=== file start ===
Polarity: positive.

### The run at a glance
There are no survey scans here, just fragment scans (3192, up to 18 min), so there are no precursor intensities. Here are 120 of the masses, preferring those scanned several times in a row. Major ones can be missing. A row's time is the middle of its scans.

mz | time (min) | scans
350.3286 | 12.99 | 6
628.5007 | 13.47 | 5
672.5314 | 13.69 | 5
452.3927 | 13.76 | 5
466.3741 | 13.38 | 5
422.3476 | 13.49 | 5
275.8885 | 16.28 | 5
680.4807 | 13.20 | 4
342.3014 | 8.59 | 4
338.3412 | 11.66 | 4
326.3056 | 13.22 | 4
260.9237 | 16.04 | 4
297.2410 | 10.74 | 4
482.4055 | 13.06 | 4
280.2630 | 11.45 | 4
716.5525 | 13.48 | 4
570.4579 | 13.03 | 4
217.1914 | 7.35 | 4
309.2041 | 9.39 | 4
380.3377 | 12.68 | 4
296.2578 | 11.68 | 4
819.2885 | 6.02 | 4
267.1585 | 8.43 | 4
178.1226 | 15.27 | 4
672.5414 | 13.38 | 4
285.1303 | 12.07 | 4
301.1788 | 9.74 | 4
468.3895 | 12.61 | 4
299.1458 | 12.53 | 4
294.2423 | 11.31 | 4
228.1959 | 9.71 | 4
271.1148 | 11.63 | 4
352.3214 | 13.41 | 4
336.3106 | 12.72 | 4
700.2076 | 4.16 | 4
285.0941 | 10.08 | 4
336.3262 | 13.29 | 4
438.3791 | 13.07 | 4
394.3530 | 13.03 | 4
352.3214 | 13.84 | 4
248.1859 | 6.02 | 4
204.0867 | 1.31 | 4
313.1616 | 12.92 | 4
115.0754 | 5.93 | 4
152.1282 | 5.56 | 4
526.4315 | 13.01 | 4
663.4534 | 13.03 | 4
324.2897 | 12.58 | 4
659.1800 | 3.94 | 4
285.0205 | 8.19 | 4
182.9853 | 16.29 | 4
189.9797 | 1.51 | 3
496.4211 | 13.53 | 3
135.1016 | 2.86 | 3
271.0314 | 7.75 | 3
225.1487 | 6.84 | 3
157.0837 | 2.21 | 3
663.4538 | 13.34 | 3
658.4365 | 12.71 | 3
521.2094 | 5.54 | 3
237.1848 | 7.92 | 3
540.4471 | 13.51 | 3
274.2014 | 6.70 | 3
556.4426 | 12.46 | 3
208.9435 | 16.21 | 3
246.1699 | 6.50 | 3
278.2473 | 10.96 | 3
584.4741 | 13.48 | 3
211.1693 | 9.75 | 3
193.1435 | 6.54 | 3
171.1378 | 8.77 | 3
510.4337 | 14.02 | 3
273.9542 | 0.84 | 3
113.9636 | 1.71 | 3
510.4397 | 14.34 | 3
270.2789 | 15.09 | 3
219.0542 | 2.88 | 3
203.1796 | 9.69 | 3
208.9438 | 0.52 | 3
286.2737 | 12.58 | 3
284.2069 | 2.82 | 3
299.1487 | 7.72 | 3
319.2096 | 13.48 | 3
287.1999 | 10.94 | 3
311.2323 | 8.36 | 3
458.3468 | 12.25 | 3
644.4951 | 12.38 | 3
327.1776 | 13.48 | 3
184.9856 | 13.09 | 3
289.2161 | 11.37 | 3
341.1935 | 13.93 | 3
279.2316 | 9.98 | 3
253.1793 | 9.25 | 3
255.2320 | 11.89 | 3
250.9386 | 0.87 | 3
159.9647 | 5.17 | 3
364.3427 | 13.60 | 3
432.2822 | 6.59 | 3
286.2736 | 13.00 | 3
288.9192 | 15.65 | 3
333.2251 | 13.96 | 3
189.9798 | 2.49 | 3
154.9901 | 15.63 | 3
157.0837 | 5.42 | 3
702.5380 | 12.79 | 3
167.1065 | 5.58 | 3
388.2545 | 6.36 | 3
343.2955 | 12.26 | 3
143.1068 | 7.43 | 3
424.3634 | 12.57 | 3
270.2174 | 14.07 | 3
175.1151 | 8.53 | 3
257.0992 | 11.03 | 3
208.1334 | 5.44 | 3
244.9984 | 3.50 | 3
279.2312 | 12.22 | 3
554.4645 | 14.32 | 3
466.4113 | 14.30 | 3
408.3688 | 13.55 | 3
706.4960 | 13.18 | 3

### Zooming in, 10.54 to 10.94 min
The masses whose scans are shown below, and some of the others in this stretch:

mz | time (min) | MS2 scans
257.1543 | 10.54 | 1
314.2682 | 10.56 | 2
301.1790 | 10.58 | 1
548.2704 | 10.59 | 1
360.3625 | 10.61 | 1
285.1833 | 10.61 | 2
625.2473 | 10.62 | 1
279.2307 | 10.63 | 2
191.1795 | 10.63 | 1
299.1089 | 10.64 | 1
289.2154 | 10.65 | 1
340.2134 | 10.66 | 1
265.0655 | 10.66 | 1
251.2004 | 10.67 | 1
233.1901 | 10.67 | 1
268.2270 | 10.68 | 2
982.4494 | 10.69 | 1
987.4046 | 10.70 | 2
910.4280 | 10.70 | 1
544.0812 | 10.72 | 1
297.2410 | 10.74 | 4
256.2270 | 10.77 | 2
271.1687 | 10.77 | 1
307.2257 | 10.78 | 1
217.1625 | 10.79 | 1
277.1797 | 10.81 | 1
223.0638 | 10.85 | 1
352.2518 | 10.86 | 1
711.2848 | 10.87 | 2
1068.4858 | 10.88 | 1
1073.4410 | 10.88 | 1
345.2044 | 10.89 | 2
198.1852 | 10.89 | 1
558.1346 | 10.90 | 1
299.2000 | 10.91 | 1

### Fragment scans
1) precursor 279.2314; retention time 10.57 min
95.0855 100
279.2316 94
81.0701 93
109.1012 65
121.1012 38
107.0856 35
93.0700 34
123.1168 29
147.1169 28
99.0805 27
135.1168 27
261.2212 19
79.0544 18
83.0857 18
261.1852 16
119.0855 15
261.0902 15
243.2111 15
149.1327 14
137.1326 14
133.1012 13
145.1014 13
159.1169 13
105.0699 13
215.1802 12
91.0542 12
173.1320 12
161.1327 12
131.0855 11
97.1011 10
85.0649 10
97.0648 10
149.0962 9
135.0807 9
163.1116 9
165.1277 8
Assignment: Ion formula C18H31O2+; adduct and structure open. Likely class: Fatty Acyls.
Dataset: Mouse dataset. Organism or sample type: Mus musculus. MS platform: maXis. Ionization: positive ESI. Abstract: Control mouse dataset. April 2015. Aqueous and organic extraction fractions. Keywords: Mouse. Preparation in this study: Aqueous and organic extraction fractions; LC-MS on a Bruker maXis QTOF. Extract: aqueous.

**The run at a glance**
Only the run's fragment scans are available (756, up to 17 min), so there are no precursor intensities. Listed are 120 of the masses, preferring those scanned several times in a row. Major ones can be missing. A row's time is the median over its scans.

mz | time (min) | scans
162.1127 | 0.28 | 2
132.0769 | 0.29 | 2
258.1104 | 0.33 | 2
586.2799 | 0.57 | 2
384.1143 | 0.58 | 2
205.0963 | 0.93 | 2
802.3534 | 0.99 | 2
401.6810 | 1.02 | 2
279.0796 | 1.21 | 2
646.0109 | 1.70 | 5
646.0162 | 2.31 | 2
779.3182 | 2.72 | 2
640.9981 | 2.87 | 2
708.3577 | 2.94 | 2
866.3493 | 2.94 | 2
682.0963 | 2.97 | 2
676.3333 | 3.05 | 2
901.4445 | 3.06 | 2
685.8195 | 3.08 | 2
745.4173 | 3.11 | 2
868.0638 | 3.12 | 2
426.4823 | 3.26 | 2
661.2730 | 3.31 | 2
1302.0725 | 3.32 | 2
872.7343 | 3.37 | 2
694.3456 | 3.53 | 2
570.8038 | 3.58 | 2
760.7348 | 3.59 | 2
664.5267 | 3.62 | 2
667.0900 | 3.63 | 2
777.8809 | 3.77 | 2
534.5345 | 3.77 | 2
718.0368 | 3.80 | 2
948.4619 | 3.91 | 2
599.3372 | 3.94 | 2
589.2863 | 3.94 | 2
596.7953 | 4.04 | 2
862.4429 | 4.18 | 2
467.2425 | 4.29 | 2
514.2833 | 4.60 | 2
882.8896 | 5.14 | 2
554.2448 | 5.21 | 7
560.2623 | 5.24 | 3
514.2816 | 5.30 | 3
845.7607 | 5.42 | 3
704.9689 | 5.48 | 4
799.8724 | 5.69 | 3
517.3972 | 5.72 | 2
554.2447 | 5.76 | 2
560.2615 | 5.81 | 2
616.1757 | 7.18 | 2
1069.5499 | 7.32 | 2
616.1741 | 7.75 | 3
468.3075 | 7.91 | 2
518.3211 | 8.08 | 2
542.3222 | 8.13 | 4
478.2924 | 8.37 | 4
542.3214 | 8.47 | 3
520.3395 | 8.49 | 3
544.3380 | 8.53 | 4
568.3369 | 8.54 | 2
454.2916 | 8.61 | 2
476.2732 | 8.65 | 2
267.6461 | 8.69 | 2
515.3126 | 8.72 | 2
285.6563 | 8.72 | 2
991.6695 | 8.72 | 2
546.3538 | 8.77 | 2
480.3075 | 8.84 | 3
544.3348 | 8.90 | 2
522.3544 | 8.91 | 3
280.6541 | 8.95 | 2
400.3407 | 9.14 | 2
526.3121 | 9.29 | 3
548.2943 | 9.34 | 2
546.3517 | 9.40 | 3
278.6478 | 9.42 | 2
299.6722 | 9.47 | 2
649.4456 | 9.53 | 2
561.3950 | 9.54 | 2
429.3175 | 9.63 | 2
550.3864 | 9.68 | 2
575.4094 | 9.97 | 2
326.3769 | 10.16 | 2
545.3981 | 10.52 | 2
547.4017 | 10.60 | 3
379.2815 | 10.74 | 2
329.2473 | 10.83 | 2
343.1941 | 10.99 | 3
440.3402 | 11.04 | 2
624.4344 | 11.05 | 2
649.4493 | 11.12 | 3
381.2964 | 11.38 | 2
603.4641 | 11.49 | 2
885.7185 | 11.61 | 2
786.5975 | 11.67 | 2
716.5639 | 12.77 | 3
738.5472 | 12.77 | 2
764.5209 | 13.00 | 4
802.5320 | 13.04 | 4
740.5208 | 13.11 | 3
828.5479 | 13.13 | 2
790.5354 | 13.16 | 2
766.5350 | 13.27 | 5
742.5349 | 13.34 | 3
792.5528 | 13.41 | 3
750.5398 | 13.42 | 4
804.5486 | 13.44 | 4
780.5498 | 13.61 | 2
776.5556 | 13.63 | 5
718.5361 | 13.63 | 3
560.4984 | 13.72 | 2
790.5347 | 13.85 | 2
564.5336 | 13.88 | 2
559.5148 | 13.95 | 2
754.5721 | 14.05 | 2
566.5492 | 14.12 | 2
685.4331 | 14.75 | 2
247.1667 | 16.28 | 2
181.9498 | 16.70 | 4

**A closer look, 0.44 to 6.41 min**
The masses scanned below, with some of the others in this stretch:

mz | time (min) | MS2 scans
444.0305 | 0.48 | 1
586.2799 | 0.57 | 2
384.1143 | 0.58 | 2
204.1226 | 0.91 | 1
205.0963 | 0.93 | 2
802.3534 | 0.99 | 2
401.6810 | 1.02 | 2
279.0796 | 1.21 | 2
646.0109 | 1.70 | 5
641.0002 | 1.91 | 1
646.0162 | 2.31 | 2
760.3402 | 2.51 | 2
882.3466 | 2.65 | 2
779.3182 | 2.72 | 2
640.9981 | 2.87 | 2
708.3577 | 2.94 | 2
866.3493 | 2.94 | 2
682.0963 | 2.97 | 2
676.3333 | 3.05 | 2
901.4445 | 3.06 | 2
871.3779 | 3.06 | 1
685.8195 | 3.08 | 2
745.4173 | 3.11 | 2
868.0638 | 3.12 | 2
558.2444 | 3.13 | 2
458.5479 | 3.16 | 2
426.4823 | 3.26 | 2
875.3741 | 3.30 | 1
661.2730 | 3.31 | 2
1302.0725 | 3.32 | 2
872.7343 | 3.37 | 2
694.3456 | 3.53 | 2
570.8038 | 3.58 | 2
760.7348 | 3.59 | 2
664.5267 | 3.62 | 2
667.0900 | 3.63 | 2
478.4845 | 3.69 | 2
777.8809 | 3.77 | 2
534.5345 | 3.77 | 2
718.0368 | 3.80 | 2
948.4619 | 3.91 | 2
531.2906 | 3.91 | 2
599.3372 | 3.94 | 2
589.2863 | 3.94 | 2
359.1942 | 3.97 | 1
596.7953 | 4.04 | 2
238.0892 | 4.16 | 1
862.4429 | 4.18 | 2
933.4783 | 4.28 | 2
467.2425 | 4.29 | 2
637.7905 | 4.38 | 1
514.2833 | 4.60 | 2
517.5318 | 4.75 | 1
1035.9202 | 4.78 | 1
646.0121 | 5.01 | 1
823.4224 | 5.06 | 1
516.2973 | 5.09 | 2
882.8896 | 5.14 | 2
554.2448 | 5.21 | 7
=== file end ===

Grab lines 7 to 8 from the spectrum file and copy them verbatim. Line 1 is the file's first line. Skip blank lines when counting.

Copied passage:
672.5314 | 13.69 | 5
452.3927 | 13.76 | 5